Despite Africa's effort to be at par with their international communities, there are still traditions that hinder the success of achieving global goals, especially regarding the girl-child.
Below are some of these traditions:
In southeastern Kenya, a girl gets betrothed once she is born. It is the duty of the father of the girl to choose who best suits his daughter.
When the groom is selected, the father of the new groom ties a daraaraa as a sign. Despite the death of her parents, no man can marry her except the chosen one.
In Amhara, the maid trade is a common practice which affects over a three-quarter of girls in the region and see about 1,500 leave the country daily for greener pastures.
Once a girl menstruates, someone marries her off because it is a "sin" to remain unmarried. In these communities, a girl of fourteen years is overdue for marriage.
Some of these girls spending as "much" as three months in the marriage before getting a divorce. This ticket enables her travel to oil-rich countries as an illegal immigrant to become a domestic worker. While there, she remains obligated to send money to her parents. There is no fear of her getting raped because she has been "deflowered in a dignified way."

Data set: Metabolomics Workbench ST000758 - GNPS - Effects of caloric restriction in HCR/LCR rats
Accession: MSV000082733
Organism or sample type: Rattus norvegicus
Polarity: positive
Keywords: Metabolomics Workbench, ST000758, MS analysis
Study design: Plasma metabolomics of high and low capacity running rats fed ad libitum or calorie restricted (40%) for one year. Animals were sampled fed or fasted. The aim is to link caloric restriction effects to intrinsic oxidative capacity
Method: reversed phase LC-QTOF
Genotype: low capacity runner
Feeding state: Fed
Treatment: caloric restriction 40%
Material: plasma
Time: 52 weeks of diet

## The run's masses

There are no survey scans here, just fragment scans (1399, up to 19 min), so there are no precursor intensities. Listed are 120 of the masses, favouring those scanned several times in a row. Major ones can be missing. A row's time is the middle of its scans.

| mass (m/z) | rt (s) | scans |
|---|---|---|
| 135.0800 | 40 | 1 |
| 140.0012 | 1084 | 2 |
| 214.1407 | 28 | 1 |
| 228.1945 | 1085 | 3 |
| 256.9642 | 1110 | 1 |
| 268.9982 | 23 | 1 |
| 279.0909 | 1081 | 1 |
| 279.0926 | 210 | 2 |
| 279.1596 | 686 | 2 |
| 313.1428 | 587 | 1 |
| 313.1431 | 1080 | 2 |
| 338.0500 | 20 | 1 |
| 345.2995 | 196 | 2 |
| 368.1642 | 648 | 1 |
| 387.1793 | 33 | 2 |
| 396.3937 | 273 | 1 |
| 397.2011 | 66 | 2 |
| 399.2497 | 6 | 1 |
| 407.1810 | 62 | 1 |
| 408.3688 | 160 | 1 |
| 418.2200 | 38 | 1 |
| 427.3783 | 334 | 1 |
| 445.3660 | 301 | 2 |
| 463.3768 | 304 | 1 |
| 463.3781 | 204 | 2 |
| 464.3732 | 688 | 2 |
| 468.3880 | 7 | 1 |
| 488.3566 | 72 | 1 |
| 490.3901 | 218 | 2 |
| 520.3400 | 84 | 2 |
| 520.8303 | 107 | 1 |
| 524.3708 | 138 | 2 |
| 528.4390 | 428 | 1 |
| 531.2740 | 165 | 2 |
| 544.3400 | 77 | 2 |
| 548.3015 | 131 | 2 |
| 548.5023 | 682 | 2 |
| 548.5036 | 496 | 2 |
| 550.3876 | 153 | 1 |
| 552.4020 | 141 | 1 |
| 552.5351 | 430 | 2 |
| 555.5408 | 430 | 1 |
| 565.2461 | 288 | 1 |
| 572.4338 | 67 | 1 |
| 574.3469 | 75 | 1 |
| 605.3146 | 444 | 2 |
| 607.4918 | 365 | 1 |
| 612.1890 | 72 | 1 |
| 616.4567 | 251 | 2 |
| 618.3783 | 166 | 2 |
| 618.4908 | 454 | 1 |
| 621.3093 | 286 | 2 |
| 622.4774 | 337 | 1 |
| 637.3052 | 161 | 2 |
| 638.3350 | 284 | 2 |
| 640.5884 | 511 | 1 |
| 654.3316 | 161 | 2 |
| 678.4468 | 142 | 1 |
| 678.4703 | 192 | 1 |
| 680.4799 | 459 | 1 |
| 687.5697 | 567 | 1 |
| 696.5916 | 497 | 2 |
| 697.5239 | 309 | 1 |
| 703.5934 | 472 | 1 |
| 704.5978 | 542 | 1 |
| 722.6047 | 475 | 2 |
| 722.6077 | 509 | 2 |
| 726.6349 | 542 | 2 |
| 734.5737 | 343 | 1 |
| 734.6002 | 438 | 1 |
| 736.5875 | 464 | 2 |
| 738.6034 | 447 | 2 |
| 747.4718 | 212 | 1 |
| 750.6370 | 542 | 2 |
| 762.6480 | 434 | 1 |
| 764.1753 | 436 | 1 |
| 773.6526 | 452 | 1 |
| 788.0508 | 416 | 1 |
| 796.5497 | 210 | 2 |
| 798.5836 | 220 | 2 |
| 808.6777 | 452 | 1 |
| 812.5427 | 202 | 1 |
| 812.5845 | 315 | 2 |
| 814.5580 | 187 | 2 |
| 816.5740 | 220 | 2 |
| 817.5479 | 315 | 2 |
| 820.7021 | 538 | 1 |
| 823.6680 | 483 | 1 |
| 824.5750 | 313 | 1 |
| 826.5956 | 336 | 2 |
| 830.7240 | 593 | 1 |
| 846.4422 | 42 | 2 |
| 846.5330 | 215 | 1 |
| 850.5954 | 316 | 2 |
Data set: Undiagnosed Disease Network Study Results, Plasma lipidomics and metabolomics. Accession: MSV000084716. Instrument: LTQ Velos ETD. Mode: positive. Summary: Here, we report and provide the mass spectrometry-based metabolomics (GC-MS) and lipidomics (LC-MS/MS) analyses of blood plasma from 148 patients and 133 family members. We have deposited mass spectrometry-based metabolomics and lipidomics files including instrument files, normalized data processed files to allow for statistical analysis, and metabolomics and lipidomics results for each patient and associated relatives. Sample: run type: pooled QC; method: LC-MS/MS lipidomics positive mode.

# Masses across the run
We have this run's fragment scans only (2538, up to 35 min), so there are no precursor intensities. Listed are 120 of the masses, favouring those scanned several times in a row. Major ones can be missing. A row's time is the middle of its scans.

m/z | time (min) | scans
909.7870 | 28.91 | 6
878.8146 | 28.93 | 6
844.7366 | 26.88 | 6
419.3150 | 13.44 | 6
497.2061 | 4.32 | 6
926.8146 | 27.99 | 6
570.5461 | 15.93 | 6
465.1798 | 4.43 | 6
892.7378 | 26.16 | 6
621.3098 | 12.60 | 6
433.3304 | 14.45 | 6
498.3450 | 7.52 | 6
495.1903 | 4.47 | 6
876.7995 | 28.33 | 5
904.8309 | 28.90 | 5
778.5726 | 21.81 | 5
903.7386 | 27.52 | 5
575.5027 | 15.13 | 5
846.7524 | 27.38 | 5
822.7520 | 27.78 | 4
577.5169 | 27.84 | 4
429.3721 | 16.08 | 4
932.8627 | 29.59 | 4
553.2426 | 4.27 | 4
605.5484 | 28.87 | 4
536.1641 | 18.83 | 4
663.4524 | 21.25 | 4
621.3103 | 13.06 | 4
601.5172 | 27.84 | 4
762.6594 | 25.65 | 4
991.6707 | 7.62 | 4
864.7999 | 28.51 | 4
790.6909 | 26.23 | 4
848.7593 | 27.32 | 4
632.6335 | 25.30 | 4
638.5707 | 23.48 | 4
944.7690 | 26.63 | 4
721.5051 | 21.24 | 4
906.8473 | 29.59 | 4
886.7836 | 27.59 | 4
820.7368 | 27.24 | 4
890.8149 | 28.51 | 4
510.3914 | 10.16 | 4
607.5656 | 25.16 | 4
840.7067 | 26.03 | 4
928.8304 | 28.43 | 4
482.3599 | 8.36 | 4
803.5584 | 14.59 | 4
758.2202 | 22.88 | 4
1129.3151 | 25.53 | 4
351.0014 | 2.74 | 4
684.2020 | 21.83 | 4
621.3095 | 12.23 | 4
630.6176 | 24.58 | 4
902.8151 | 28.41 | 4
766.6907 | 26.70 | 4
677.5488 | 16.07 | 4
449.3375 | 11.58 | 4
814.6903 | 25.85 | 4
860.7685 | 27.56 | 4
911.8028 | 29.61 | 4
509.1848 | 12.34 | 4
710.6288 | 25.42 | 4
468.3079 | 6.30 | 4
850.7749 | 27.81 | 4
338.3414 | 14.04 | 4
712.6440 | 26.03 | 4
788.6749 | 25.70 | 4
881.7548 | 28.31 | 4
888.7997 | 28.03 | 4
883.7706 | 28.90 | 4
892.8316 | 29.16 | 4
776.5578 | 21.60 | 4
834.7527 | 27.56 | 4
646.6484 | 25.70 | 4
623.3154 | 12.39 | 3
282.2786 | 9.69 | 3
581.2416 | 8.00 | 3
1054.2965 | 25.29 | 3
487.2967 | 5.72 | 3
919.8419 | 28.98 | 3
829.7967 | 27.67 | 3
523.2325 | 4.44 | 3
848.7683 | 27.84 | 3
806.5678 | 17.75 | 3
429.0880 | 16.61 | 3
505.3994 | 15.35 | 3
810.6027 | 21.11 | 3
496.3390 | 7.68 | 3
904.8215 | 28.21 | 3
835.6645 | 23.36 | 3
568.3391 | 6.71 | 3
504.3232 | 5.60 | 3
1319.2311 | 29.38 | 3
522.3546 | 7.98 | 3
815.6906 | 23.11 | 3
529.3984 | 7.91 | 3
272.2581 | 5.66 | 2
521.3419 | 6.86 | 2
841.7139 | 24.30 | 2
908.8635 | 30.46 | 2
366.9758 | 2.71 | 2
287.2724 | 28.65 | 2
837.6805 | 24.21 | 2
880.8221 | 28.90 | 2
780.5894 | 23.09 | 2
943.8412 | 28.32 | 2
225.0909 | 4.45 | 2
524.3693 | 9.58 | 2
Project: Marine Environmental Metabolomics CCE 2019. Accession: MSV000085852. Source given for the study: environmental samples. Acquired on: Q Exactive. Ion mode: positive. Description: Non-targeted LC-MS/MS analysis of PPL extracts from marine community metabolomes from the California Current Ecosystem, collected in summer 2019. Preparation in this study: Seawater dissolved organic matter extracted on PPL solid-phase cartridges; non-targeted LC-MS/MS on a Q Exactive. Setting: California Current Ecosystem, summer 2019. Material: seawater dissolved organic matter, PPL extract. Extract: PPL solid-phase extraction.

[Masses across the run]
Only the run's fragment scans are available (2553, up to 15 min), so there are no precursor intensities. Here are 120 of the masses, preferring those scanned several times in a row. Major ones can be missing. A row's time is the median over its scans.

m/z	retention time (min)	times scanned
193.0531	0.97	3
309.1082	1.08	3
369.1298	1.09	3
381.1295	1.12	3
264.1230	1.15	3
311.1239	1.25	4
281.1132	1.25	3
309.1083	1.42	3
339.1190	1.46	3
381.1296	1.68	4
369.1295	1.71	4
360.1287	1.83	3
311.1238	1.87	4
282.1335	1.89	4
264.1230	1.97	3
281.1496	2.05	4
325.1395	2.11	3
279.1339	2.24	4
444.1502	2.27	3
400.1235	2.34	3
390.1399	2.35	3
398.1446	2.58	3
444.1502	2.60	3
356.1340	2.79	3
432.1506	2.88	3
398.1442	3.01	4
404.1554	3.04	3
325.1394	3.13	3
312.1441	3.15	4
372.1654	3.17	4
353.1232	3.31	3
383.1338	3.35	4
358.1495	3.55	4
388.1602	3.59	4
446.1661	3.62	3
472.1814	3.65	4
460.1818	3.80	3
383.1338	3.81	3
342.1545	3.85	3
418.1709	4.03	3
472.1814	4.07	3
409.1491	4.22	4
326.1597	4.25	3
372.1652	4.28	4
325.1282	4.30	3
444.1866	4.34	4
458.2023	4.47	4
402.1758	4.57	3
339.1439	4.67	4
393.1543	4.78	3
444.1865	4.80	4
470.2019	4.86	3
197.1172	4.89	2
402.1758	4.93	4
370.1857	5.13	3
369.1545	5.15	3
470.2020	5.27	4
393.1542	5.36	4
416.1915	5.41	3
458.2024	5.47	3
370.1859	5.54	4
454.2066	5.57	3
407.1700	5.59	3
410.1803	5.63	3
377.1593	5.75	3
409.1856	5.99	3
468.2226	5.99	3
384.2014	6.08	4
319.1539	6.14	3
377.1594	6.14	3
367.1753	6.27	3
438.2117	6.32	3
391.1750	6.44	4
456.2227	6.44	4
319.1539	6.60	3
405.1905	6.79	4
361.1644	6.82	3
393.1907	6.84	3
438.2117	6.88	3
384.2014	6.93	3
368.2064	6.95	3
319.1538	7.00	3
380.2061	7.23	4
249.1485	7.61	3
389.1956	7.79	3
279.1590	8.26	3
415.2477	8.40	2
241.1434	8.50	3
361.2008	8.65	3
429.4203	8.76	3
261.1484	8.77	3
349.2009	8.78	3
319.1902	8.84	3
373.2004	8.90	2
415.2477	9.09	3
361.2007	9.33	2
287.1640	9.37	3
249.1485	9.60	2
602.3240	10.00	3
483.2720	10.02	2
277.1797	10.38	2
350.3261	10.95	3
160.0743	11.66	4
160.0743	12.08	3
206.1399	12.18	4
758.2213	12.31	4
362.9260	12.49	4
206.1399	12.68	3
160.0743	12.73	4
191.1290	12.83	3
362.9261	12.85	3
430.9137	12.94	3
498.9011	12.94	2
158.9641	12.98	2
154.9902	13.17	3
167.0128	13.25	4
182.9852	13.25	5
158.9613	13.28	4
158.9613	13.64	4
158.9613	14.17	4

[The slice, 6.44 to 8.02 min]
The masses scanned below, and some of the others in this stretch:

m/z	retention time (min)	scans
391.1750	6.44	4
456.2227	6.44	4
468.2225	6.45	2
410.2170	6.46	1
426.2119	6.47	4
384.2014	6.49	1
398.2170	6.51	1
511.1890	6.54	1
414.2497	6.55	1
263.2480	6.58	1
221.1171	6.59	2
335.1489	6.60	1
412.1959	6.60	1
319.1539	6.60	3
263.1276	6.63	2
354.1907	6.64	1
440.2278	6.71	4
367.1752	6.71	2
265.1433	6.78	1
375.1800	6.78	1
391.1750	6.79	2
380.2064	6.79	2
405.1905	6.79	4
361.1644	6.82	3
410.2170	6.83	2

In certain parts of Ghana, Benin and Togo, the Trokosi tradition still holds relevance. They dedicate girls as young as 12 to the shrines becoming properties of the chief priest in charge of the shrine.
Once dedicated, they bear the tag Trokosi. These girls fulfil his sexual desires, cook and work in the farms. Once the gods reveal that a family has committed an atrocity or need to pay for the sins of their forefathers, they are required to send a girl to the priest for pacification.
The tradition implies that they give girls to the chief priest to continue with the family's atonement every generation. He is free to send her away when she no longer appeals to him.